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Today’s article is a part of the Forward Thinking Education Series presented by Legacy Bank, the Latino Chamber of Commerce and the Pueblo Chieftain. Webinars further discussing this and other financial topics can be found on the Latino Chamber of Commerce Facebook page at: https://m.facebook.com/PuebloLCC/

An emergency is defined as an unplanned situation presenting immediate risk to health, life, property, or environment. Certainly the COVID-19 pandemic fits that definition but many other emergencies can befall any of us. Illnesses or injuries, unexpected home or vehicle repairs, job loss and even a relatives financial problems all fit into this category

Having money available to help deal with these occurrences in the form of an emergency fund is an essential part of any personal or family financial plan. But the reality is that the pandemic has drained many Americans’ emergency savings and other people did not have one to begin with. A Bankrate survey this summer revealed that 21 percent of Americans had no emergency savings whatsoever and 35 percent said they have less emergency savings now than before the pandemic.

For people who are employed or have other sources of income, a good rule of thumb is to build up an emergency fund sufficient to cover your basic living expenses for at least three months and preferably six months. “If you are one of those people without any or only a limited emergency fund it’s important to address that situation,” notes Amy Good, University Park Branch Manager of Legacy Bank.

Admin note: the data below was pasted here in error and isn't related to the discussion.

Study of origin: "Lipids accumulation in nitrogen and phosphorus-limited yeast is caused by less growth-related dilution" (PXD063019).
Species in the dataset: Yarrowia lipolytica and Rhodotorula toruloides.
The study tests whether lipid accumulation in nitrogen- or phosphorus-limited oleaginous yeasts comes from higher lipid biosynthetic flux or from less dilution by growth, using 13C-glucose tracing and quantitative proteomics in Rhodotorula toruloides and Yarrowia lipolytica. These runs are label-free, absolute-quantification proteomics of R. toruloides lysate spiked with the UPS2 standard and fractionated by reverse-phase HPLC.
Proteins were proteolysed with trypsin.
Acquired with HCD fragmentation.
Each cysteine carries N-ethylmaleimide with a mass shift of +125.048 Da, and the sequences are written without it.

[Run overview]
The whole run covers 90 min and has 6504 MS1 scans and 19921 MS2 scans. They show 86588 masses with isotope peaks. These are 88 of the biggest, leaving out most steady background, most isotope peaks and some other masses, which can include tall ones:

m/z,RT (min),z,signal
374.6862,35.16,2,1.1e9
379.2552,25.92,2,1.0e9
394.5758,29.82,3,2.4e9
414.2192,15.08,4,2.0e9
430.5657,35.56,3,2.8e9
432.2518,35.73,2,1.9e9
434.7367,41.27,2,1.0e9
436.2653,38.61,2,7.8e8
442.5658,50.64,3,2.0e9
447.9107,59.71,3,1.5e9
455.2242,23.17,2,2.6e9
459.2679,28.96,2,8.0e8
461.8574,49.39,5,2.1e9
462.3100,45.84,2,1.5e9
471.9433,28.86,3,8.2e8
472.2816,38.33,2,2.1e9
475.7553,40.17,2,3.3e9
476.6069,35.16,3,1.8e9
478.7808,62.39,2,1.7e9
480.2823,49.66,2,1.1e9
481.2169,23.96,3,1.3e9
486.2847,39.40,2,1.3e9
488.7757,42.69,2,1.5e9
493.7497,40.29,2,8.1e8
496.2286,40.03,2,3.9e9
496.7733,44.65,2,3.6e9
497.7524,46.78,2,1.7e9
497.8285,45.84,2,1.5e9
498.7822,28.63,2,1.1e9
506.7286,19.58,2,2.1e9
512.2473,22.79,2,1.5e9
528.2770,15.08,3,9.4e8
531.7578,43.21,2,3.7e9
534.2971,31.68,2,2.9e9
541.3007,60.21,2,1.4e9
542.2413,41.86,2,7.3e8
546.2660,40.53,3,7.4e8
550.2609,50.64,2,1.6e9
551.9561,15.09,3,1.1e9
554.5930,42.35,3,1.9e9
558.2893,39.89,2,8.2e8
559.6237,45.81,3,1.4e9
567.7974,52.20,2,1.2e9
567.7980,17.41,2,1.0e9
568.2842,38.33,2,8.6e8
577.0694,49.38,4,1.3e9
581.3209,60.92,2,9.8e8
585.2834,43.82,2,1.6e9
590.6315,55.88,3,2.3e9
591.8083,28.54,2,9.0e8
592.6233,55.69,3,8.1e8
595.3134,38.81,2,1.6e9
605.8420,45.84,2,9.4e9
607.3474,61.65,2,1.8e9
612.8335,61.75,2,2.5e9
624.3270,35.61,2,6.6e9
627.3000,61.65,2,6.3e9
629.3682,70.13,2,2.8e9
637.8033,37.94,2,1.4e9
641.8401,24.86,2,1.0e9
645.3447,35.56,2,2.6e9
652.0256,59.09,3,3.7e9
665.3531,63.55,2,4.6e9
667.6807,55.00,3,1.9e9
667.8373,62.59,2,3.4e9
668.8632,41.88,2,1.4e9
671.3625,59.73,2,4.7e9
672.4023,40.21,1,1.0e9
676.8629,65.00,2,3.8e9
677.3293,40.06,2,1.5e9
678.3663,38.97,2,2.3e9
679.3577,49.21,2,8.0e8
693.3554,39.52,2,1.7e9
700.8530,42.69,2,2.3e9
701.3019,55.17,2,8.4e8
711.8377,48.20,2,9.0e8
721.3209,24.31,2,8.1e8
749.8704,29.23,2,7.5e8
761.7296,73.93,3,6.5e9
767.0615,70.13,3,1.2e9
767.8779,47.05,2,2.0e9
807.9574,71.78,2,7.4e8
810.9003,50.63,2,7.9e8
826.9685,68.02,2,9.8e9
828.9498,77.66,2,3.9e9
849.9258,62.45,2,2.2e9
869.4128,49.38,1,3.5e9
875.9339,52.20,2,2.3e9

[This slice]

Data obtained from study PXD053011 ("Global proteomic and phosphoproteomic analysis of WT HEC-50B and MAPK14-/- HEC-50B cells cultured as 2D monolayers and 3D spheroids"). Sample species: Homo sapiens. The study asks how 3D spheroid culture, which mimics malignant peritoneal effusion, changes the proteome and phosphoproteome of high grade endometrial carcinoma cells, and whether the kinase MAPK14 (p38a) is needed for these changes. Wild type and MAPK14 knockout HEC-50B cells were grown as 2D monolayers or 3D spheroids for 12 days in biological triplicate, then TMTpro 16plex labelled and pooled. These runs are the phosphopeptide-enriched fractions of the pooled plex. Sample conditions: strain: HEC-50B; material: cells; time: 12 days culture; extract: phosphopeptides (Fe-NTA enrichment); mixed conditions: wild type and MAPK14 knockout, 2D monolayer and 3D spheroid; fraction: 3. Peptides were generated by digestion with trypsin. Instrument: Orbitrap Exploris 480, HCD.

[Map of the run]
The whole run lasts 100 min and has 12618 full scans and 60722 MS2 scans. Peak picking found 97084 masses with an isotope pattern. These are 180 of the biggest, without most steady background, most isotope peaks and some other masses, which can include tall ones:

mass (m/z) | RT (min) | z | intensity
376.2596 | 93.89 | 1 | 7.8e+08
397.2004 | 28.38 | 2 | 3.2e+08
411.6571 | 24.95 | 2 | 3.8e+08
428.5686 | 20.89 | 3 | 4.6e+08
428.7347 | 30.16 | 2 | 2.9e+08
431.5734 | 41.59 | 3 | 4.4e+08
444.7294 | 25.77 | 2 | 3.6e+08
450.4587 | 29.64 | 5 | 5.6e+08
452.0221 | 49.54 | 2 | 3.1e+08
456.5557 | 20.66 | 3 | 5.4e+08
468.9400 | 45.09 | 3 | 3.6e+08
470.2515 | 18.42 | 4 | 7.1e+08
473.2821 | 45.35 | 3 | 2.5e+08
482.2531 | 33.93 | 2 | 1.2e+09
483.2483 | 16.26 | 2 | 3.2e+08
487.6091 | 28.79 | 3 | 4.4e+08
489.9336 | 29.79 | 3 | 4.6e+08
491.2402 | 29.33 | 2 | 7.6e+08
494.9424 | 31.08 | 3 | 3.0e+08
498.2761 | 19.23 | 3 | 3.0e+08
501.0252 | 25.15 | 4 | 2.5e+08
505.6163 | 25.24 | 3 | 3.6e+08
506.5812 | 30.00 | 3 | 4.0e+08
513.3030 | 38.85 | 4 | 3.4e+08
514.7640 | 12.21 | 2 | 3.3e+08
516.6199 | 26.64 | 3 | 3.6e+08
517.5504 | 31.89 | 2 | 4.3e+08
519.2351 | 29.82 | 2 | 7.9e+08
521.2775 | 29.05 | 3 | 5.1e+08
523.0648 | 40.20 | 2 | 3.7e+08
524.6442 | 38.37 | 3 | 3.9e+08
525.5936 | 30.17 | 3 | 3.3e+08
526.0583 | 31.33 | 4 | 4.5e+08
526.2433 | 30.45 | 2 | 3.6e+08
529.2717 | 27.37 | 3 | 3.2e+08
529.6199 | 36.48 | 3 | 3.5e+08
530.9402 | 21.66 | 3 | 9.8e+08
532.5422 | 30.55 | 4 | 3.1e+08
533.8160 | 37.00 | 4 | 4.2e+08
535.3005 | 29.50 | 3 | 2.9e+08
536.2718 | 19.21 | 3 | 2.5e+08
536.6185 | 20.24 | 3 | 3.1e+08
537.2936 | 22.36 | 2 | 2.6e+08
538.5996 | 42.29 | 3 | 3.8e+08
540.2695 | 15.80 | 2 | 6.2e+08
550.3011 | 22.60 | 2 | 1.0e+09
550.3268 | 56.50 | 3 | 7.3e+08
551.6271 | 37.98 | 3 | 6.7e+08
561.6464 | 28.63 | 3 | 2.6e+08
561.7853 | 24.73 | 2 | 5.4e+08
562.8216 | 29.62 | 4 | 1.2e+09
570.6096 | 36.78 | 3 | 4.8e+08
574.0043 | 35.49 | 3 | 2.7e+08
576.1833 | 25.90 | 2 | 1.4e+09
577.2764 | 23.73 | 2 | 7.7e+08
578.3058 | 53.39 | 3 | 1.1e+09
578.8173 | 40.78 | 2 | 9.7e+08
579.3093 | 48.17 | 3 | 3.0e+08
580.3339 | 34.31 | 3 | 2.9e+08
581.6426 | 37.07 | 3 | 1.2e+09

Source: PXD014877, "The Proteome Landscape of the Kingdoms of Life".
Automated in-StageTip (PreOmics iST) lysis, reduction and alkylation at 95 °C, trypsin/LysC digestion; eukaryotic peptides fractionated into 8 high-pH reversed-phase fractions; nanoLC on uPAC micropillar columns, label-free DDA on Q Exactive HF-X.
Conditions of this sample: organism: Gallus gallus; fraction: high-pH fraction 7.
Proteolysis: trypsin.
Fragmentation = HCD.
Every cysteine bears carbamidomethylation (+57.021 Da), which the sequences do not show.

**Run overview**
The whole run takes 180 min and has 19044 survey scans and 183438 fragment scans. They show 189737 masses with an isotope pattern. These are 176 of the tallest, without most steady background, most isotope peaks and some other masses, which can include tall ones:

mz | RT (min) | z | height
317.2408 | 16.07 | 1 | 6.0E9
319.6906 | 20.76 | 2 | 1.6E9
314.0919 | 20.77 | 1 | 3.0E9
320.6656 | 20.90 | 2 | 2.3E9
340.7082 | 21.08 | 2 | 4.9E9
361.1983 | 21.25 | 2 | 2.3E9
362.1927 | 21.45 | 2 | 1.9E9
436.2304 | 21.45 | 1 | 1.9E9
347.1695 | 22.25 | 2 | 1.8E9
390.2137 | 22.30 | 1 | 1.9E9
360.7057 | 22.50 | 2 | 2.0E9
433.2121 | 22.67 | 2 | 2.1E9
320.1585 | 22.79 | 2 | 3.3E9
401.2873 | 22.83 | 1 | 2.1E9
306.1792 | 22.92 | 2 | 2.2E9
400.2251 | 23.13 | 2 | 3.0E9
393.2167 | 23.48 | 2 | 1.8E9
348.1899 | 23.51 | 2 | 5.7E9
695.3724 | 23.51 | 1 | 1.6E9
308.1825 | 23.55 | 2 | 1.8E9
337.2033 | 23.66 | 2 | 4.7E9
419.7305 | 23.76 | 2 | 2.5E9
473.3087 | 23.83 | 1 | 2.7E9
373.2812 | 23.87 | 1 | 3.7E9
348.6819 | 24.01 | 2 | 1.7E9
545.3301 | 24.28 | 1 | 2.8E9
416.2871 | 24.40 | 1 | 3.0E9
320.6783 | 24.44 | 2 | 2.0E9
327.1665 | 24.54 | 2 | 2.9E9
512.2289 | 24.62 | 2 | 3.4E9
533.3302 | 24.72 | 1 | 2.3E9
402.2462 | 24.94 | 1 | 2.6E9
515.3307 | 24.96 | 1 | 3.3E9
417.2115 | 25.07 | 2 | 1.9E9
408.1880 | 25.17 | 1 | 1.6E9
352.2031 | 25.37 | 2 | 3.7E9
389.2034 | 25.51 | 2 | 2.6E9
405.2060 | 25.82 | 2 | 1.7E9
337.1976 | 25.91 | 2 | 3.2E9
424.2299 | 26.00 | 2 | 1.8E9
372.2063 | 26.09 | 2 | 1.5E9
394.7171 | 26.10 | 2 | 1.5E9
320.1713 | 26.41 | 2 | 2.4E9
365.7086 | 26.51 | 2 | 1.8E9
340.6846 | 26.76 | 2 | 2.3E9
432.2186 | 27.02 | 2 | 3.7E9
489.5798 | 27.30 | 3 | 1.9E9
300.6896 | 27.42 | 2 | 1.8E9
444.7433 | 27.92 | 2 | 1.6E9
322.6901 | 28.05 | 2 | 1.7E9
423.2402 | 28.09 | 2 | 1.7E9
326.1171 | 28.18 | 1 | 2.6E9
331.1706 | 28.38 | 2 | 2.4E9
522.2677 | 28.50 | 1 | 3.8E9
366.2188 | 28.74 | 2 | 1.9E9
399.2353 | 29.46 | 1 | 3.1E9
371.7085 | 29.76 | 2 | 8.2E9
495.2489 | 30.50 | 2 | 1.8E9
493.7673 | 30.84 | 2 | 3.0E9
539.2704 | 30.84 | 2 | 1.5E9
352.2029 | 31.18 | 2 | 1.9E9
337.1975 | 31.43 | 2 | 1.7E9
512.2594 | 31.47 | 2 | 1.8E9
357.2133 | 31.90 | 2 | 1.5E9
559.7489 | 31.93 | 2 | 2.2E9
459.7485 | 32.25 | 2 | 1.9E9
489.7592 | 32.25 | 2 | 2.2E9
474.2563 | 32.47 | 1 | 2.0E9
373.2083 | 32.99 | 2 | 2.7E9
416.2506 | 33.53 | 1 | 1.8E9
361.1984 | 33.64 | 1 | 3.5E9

To determine how large an emergency fund you might need, go through your check register and credit/debit card statements and cash receipts for the past year to identify monthly expenditures that are absolutely essential and must be covered by your emergency fund if an emergency occurs. This list should include rent or mortgage payments, insurance premiums, auto fuel and maintenance, utilities, non-emergency health and dental care and food. Multiply by six to find your emergency fund target. Once you have reached this goal you can continue to contribute to your emergency fund and perhaps redirect a portion of your income into other expense categories or even another savings account. “But remember,” notes Good “emergencies don’t occur on a schedule. While you are on your way to saving enough for six months, your car, home or appliances may require you to spend some of that money and you must then resume your savings effort.”

“Next,” says Good, “calculate how much income you or your family can be expected to generate during the next 12 months including salaries, commissions, tax refunds, stimulus money and any side business proceeds. That’s the source of your savings. But don’t panic. Set small savings goals at first and gradually add to that amount regularly over time.”

Often a situation will require that you have quick access to your emergency fund to pay the doctor, mechanic or repairman promptly. But that does not mean you should keep cash under your mattress or hidden in a coffee can. Rather you can visit bank websites to view the options they offer for savings accounts, checking accounts, money market funds and certificates of deposit. Many banks will have a variety of options in each category with minimum deposit requirements, interest rates, check writing and mobile banking features. As your emergency fund grows, you may move the money from one type of account to another.

Amy Good is the University Park branch president for Legacy Bank. Good has extensive experience ranging from government to the public sector. An avid Pueblo County volunteer, she has spent 16 years of her career in finance advocating for local businesses and residents.

Article Published on the Pueblo Chieftain here.